Reality as we know it, with “COVID-normal” making this clearer than ever, has taught us that empathy and kindness go a long way. It has also made us realise that we are not that different after all and that we are united through the same basic, yet no so basic, needs. At a time when some of us have managed to gain access to a world on hold; one still very much under lock and key, and have traversed geographical boundaries against all odds, in my case I have made it all the way from the Far South to the Far North. Here, my main company is 70+ year-olds, so called senior citizens with a wealth of wisdom, experiences, clues and insights to share.

One thing that unites those physically close to me at the moment is their discerning attitude towards life – a refreshingly no-nonsense, unsentimental directness – and their capacity to focus on what really matters while they step away from themselves, engage in conversation and meet the other on an equal platform, really seeing and listening to each other. Gone are frivolities of youth, no longer centre stage, and material things matter less. Instead, the company they keep matters more than ever.

There is a lot to learn from those around us who have at this stage “seen it all”, who have been there and done that. And contrary to what many of us believed during our more, or less, productive work lives, we are not the centre of the universe, nor are we really that important from a larger perspective. Rather, we gain value when we allow ourselves to become influenced by someone else, when we look beyond ourselves and pay attention to the Other and when we are likewise depended on in a healthy and humane manner. This mature, real connection on a soul to soul level is what we are presumably all yearning for but we tend to get lost amidst our frantic hunt for a companion to satisfy our “aesthetic preferences” and sometimes also our physical desires. Spontaneous interaction can unfold naturally when there is less expectations, less neediness and we give each other space, thus allowing the other to come to us freely and without pressure – be this a partner, a friend, a blood relative or even a colleague who hears us out without pressure (and the reverse).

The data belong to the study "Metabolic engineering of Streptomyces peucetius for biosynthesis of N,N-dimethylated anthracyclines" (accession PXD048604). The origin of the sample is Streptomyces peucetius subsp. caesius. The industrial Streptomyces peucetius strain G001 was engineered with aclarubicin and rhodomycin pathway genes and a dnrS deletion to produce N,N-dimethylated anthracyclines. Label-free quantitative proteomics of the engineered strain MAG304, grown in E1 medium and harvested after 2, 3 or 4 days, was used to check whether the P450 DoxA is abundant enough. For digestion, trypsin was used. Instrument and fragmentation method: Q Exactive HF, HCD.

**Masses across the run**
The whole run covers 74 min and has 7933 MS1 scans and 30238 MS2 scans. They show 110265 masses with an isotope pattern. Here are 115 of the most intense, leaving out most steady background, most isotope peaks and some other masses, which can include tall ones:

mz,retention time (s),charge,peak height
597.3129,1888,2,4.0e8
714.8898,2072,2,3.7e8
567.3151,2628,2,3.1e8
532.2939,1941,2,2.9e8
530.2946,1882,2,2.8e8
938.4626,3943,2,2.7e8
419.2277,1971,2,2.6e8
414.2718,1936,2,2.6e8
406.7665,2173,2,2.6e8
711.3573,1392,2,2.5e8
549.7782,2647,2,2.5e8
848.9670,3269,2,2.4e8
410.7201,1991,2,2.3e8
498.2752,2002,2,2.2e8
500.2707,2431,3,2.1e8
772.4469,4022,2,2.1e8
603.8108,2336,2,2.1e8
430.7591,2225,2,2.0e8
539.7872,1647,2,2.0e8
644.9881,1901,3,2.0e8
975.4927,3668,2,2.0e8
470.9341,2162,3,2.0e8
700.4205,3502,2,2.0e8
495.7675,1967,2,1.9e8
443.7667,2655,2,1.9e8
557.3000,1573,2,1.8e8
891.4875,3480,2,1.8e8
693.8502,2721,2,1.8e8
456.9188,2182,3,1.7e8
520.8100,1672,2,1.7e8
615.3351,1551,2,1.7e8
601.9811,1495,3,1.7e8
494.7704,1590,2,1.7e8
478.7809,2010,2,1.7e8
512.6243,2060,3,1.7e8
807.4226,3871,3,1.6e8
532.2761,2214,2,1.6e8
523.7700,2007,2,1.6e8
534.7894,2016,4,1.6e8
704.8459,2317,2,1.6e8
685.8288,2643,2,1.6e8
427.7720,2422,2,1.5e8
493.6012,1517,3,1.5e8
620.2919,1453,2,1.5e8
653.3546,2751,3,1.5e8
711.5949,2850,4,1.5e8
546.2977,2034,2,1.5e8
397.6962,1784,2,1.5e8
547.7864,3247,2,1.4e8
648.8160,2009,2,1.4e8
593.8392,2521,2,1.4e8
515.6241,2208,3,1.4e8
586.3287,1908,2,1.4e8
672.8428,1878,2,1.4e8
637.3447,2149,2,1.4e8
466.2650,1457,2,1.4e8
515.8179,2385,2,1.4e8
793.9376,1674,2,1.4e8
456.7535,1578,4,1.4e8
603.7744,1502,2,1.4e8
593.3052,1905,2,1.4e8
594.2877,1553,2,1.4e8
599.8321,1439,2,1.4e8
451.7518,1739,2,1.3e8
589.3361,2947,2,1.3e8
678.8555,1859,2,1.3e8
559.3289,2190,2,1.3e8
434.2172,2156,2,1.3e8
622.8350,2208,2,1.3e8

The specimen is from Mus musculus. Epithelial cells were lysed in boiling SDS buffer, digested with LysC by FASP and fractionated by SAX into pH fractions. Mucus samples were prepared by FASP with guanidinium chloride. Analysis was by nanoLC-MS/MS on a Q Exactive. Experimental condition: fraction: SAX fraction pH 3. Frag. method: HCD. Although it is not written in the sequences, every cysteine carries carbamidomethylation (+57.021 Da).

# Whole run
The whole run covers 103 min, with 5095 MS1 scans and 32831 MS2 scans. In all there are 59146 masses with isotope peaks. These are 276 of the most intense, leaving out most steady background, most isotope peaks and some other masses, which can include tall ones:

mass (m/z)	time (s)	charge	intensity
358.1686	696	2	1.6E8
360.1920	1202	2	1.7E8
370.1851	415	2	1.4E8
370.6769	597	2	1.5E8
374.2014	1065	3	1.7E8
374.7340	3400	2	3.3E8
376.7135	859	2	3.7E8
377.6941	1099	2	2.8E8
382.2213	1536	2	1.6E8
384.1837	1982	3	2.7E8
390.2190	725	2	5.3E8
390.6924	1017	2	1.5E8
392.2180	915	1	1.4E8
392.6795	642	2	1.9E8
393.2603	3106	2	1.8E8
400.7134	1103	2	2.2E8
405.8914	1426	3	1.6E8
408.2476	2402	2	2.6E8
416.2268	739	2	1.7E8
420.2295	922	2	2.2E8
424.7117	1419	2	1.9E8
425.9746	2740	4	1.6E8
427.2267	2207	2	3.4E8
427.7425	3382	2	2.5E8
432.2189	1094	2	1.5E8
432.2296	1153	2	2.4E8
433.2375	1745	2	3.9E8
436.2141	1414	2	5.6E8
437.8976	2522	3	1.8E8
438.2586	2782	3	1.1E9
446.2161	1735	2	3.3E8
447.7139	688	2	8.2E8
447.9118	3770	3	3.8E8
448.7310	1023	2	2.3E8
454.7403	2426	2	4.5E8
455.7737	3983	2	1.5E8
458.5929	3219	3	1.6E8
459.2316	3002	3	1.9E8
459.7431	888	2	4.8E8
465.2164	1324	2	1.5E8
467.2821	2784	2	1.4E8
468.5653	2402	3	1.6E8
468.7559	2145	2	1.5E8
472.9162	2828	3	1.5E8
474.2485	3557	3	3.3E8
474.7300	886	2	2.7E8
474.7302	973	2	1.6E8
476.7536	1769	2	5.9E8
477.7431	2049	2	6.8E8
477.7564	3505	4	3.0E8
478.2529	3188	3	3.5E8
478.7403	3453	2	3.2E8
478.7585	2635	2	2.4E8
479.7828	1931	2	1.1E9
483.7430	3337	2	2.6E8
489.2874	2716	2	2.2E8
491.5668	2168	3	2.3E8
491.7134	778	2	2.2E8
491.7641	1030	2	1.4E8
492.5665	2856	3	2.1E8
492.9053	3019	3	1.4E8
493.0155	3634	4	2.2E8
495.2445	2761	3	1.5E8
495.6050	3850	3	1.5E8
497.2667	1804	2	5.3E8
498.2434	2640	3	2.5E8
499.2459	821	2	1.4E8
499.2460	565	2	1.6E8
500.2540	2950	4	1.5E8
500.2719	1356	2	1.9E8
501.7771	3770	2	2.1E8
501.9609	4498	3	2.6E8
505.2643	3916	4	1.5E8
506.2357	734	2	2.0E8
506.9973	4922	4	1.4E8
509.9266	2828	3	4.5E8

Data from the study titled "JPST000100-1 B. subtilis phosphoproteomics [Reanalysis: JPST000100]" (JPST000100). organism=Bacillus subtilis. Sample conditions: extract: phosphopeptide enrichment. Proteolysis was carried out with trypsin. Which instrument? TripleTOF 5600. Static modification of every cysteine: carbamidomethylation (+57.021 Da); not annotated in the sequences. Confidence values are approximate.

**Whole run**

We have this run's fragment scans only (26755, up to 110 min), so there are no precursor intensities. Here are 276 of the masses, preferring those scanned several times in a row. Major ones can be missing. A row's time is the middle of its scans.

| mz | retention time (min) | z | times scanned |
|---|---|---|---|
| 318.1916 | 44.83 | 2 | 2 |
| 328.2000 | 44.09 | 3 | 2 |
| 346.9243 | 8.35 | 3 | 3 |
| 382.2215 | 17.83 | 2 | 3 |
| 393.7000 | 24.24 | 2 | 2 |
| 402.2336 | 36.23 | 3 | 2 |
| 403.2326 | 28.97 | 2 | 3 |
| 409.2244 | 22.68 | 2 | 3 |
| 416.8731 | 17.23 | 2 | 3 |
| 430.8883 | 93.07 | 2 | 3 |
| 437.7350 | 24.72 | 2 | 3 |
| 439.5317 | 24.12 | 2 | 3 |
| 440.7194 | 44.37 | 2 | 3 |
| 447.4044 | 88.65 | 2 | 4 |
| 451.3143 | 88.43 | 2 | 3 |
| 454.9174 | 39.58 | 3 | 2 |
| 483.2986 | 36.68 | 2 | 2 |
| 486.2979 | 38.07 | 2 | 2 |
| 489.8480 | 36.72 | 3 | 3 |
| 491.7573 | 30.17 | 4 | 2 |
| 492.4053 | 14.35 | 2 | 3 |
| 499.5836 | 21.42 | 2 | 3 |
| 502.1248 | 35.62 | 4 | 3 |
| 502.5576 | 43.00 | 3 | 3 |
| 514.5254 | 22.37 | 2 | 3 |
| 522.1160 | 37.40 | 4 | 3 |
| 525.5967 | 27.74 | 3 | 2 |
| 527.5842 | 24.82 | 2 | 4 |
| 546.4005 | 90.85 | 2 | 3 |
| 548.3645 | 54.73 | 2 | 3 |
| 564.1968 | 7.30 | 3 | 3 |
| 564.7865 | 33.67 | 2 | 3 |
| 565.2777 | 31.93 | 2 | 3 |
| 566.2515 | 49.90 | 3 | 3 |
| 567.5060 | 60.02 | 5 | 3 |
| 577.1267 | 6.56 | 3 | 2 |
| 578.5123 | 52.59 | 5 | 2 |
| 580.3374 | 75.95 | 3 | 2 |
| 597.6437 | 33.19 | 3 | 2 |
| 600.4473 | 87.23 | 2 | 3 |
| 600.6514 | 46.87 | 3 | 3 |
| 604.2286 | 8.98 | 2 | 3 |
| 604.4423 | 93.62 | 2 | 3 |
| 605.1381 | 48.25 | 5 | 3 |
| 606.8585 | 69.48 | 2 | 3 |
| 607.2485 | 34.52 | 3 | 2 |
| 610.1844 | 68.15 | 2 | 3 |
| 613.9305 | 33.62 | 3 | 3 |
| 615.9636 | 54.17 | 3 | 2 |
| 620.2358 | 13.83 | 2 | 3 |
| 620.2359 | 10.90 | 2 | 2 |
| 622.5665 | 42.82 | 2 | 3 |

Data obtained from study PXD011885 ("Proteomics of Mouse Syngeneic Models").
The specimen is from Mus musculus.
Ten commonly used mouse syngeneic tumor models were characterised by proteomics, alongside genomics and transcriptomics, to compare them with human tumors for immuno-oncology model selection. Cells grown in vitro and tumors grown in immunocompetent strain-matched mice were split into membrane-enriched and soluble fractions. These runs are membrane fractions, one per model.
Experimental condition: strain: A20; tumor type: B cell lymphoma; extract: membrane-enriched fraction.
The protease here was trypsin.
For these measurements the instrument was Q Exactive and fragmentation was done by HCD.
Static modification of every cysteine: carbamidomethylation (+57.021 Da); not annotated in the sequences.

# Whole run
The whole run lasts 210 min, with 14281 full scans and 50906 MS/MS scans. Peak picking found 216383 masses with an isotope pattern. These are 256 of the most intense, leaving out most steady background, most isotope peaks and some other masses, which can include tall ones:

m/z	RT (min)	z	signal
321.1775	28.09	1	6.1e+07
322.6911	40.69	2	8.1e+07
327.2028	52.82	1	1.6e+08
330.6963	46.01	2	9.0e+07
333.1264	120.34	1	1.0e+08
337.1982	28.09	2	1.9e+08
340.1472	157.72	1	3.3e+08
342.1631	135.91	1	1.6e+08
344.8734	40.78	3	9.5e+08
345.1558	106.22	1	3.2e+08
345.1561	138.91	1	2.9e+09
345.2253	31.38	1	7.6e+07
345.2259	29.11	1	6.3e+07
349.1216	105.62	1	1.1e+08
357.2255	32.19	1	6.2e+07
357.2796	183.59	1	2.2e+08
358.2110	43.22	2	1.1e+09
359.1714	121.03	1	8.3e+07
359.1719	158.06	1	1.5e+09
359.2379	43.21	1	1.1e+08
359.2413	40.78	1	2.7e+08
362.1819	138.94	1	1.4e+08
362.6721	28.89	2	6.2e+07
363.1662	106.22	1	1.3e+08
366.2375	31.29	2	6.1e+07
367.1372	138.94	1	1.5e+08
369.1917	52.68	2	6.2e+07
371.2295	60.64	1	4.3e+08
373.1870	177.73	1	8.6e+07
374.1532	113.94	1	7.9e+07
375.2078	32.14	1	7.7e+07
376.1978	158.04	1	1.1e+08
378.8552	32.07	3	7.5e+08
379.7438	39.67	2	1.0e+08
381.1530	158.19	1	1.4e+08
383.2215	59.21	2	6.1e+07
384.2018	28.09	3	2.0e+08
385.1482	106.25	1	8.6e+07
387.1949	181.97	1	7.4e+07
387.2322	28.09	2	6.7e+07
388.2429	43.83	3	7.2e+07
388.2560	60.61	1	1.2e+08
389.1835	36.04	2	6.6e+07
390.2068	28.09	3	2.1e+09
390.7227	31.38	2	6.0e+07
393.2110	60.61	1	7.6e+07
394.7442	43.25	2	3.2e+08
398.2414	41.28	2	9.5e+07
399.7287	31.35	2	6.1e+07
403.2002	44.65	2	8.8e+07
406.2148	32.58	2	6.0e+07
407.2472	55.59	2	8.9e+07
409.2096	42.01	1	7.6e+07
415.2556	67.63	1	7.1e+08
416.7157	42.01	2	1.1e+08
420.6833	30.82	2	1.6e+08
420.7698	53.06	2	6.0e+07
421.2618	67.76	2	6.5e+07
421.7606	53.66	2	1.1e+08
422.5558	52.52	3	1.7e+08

Speaking for myself, this time of physical distance to people that matter in countries far away, across the seven seas and the multiple time zones that separate us, has seen individuals in my network really step up to the occasion. An impromptu phone call, a chat or a message; technology bridges physical divides and distance disappears in favour of a warm voice asking the right questions in what becomes a healing, interconnecting moment.

Generosity and kindness, the ability to release and let go in order for friends and significant others to come to us willingly, safely sharing how they feel, and the courage to forget about ourselves and really see the other for who they are at the core – these are values I will bring with me as we have just celebrated the omnipotent, life-affirming Diwali Festival of Light and now approach December and a Christmas period that marks the end of a difficult year. 2020 has taught us to step away from material hype, to scale down, “declutter our emotions” and see the light. Less is more, it cannot be emphasised enough. As we step into an uncertain future, our interrupted reality of today has allowed us to see the highs in the lows, to hold on to the silence between the words and to explore greater depths while we come up for air with a greater understanding and certainty of what really matters.